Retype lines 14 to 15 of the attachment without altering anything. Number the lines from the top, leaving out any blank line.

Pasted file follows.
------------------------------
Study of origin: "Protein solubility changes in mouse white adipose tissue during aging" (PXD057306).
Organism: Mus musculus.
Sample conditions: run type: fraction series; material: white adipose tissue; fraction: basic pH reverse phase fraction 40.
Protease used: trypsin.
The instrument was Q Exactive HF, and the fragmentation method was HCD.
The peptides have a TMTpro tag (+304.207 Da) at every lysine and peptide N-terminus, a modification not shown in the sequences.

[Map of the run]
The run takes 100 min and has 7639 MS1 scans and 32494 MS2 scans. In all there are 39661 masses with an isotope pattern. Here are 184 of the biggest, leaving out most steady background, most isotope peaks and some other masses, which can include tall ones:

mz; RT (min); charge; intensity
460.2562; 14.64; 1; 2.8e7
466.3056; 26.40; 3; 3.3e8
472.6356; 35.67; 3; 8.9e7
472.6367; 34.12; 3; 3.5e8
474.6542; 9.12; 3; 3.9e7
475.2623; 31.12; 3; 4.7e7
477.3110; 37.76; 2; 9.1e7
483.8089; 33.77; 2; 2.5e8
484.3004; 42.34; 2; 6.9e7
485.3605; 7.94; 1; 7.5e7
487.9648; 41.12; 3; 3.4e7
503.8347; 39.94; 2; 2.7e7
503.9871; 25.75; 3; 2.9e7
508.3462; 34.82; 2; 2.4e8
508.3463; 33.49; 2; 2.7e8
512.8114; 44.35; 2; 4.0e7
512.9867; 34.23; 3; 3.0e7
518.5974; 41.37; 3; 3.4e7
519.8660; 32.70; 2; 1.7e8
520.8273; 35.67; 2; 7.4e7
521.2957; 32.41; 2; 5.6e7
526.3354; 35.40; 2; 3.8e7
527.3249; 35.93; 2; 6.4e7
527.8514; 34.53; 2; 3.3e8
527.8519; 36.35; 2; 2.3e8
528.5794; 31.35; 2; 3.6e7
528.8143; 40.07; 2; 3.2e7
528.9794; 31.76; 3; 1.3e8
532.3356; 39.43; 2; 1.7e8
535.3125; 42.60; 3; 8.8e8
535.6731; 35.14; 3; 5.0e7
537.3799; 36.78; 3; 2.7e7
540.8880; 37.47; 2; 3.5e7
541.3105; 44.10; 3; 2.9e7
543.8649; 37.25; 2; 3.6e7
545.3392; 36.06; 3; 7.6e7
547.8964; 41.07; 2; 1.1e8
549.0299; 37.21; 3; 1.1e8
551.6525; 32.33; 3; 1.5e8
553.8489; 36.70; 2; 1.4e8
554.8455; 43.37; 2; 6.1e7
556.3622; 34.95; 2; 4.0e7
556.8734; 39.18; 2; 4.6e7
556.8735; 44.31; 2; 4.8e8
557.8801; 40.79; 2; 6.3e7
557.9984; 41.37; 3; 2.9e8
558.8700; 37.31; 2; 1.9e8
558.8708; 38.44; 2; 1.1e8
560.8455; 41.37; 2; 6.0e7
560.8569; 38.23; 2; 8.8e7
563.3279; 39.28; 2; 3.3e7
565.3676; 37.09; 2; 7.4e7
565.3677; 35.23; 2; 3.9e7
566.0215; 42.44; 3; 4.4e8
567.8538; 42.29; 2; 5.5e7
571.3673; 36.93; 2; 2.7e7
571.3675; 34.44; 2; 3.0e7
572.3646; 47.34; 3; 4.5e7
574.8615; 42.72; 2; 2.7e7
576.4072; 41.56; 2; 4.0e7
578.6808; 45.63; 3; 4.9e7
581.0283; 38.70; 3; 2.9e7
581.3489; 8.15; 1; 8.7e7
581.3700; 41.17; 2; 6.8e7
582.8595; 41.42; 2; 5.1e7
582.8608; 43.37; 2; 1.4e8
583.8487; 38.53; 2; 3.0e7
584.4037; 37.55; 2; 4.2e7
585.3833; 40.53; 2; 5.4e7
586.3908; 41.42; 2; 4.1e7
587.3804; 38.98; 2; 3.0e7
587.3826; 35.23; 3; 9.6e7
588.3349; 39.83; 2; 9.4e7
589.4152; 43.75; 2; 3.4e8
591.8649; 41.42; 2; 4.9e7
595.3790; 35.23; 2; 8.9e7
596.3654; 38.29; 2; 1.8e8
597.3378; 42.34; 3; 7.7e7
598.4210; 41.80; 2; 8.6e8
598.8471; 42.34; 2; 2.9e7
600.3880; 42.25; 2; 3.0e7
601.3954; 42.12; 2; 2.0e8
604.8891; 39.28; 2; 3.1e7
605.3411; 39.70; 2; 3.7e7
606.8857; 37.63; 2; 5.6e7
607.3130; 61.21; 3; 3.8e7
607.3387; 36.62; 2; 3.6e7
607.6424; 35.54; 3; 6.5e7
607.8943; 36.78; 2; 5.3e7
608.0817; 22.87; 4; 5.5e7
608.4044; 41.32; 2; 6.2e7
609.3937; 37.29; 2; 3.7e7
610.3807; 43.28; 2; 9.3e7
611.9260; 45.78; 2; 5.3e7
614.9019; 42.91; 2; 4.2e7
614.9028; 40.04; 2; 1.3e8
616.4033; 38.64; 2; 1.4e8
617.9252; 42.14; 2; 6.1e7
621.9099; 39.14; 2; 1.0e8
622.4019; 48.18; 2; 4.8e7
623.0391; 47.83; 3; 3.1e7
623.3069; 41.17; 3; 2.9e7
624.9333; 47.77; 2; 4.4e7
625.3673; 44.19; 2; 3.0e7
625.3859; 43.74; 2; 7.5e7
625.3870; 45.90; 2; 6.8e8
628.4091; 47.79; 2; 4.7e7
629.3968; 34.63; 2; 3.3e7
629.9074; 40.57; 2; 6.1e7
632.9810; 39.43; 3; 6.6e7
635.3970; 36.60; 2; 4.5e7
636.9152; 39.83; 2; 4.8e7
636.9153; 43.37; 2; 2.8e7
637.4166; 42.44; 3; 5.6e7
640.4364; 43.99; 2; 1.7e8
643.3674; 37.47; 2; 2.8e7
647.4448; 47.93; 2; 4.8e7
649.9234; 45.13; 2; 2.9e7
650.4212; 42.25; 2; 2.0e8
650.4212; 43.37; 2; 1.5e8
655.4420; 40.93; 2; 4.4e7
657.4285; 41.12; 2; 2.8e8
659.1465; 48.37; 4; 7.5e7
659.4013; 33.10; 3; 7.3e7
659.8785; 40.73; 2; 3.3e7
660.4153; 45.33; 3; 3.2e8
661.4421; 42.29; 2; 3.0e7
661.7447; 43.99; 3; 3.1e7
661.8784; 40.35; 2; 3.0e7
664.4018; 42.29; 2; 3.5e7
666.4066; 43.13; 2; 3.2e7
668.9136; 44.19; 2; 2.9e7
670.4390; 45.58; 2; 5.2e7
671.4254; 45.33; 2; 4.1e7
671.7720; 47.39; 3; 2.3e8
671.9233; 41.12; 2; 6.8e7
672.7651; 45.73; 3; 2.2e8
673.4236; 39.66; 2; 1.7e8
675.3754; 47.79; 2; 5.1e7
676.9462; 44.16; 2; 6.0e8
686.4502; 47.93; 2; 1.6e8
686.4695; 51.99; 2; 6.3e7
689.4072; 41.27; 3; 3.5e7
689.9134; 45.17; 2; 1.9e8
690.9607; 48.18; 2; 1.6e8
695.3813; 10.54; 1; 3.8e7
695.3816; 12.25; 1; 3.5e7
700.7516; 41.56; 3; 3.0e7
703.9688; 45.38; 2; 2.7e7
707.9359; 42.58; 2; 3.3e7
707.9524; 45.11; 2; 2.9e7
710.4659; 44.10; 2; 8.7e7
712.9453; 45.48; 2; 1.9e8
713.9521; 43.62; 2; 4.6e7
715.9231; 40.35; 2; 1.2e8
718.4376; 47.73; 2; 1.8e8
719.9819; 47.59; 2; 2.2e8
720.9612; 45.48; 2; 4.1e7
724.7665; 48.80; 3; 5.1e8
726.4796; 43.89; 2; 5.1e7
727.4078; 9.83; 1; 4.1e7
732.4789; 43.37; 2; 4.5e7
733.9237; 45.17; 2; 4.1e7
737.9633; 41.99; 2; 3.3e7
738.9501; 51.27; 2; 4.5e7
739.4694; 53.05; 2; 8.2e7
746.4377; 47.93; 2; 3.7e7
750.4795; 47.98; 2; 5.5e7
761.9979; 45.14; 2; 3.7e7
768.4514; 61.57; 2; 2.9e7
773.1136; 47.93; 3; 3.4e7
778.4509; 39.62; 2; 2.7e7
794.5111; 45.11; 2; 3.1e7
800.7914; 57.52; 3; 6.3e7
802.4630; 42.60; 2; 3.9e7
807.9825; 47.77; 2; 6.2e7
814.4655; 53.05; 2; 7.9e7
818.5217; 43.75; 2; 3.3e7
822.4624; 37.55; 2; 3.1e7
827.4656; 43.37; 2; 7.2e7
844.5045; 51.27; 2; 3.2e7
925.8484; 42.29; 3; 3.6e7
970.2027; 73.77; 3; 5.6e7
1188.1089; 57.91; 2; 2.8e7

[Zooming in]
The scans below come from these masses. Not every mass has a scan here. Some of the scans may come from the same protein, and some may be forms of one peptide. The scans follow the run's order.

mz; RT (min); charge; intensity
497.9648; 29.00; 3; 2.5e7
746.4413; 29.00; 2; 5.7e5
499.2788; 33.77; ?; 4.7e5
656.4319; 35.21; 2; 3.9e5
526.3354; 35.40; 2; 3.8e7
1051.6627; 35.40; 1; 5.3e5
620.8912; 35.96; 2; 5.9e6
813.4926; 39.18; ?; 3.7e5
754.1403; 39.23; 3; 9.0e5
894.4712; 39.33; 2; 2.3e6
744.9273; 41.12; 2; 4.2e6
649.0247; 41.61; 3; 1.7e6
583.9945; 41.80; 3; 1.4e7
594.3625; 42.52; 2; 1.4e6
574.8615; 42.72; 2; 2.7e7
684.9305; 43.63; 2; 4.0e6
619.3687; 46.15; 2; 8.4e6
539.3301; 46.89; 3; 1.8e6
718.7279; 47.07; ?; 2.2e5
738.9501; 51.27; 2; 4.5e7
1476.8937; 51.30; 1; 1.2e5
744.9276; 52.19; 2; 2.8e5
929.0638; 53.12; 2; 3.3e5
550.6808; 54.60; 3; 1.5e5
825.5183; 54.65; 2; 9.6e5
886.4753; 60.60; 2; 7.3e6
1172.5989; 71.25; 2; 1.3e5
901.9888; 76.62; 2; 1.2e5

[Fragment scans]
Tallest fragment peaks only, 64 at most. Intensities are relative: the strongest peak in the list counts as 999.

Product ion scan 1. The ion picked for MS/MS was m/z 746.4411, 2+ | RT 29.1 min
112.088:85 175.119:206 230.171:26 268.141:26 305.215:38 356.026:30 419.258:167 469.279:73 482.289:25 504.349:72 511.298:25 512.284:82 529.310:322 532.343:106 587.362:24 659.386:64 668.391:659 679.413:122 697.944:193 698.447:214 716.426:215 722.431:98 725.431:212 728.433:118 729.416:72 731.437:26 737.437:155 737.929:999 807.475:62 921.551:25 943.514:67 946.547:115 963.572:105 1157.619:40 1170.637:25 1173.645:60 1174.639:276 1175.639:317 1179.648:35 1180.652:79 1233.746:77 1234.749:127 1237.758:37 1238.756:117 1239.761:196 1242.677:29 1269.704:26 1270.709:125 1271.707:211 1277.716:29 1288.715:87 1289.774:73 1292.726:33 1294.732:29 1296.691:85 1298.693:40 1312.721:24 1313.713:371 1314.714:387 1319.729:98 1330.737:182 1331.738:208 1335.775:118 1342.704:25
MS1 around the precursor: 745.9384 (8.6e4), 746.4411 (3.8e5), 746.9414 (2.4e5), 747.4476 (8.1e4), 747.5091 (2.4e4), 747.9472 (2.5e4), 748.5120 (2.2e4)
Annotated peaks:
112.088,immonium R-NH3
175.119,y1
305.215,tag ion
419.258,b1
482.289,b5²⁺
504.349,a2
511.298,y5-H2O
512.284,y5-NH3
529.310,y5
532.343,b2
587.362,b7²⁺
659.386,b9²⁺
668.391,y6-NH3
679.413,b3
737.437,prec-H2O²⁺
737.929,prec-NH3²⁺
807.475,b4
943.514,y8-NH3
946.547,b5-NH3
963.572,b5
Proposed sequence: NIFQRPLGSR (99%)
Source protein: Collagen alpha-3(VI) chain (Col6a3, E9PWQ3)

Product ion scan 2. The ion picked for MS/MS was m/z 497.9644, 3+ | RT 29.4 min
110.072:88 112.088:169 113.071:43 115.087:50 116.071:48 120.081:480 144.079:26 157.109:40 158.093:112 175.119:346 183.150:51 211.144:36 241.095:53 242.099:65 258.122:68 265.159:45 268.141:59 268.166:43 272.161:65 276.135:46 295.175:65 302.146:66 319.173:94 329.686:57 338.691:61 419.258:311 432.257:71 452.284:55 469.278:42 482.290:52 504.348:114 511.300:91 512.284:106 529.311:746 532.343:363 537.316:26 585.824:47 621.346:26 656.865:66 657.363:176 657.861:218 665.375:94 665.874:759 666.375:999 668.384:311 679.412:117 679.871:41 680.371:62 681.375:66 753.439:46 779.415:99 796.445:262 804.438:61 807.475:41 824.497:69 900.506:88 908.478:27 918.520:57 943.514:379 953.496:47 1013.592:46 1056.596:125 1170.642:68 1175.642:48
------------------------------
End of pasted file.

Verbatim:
474.6542; 9.12; 3; 3.9e7
475.2623; 31.12; 3; 4.7e7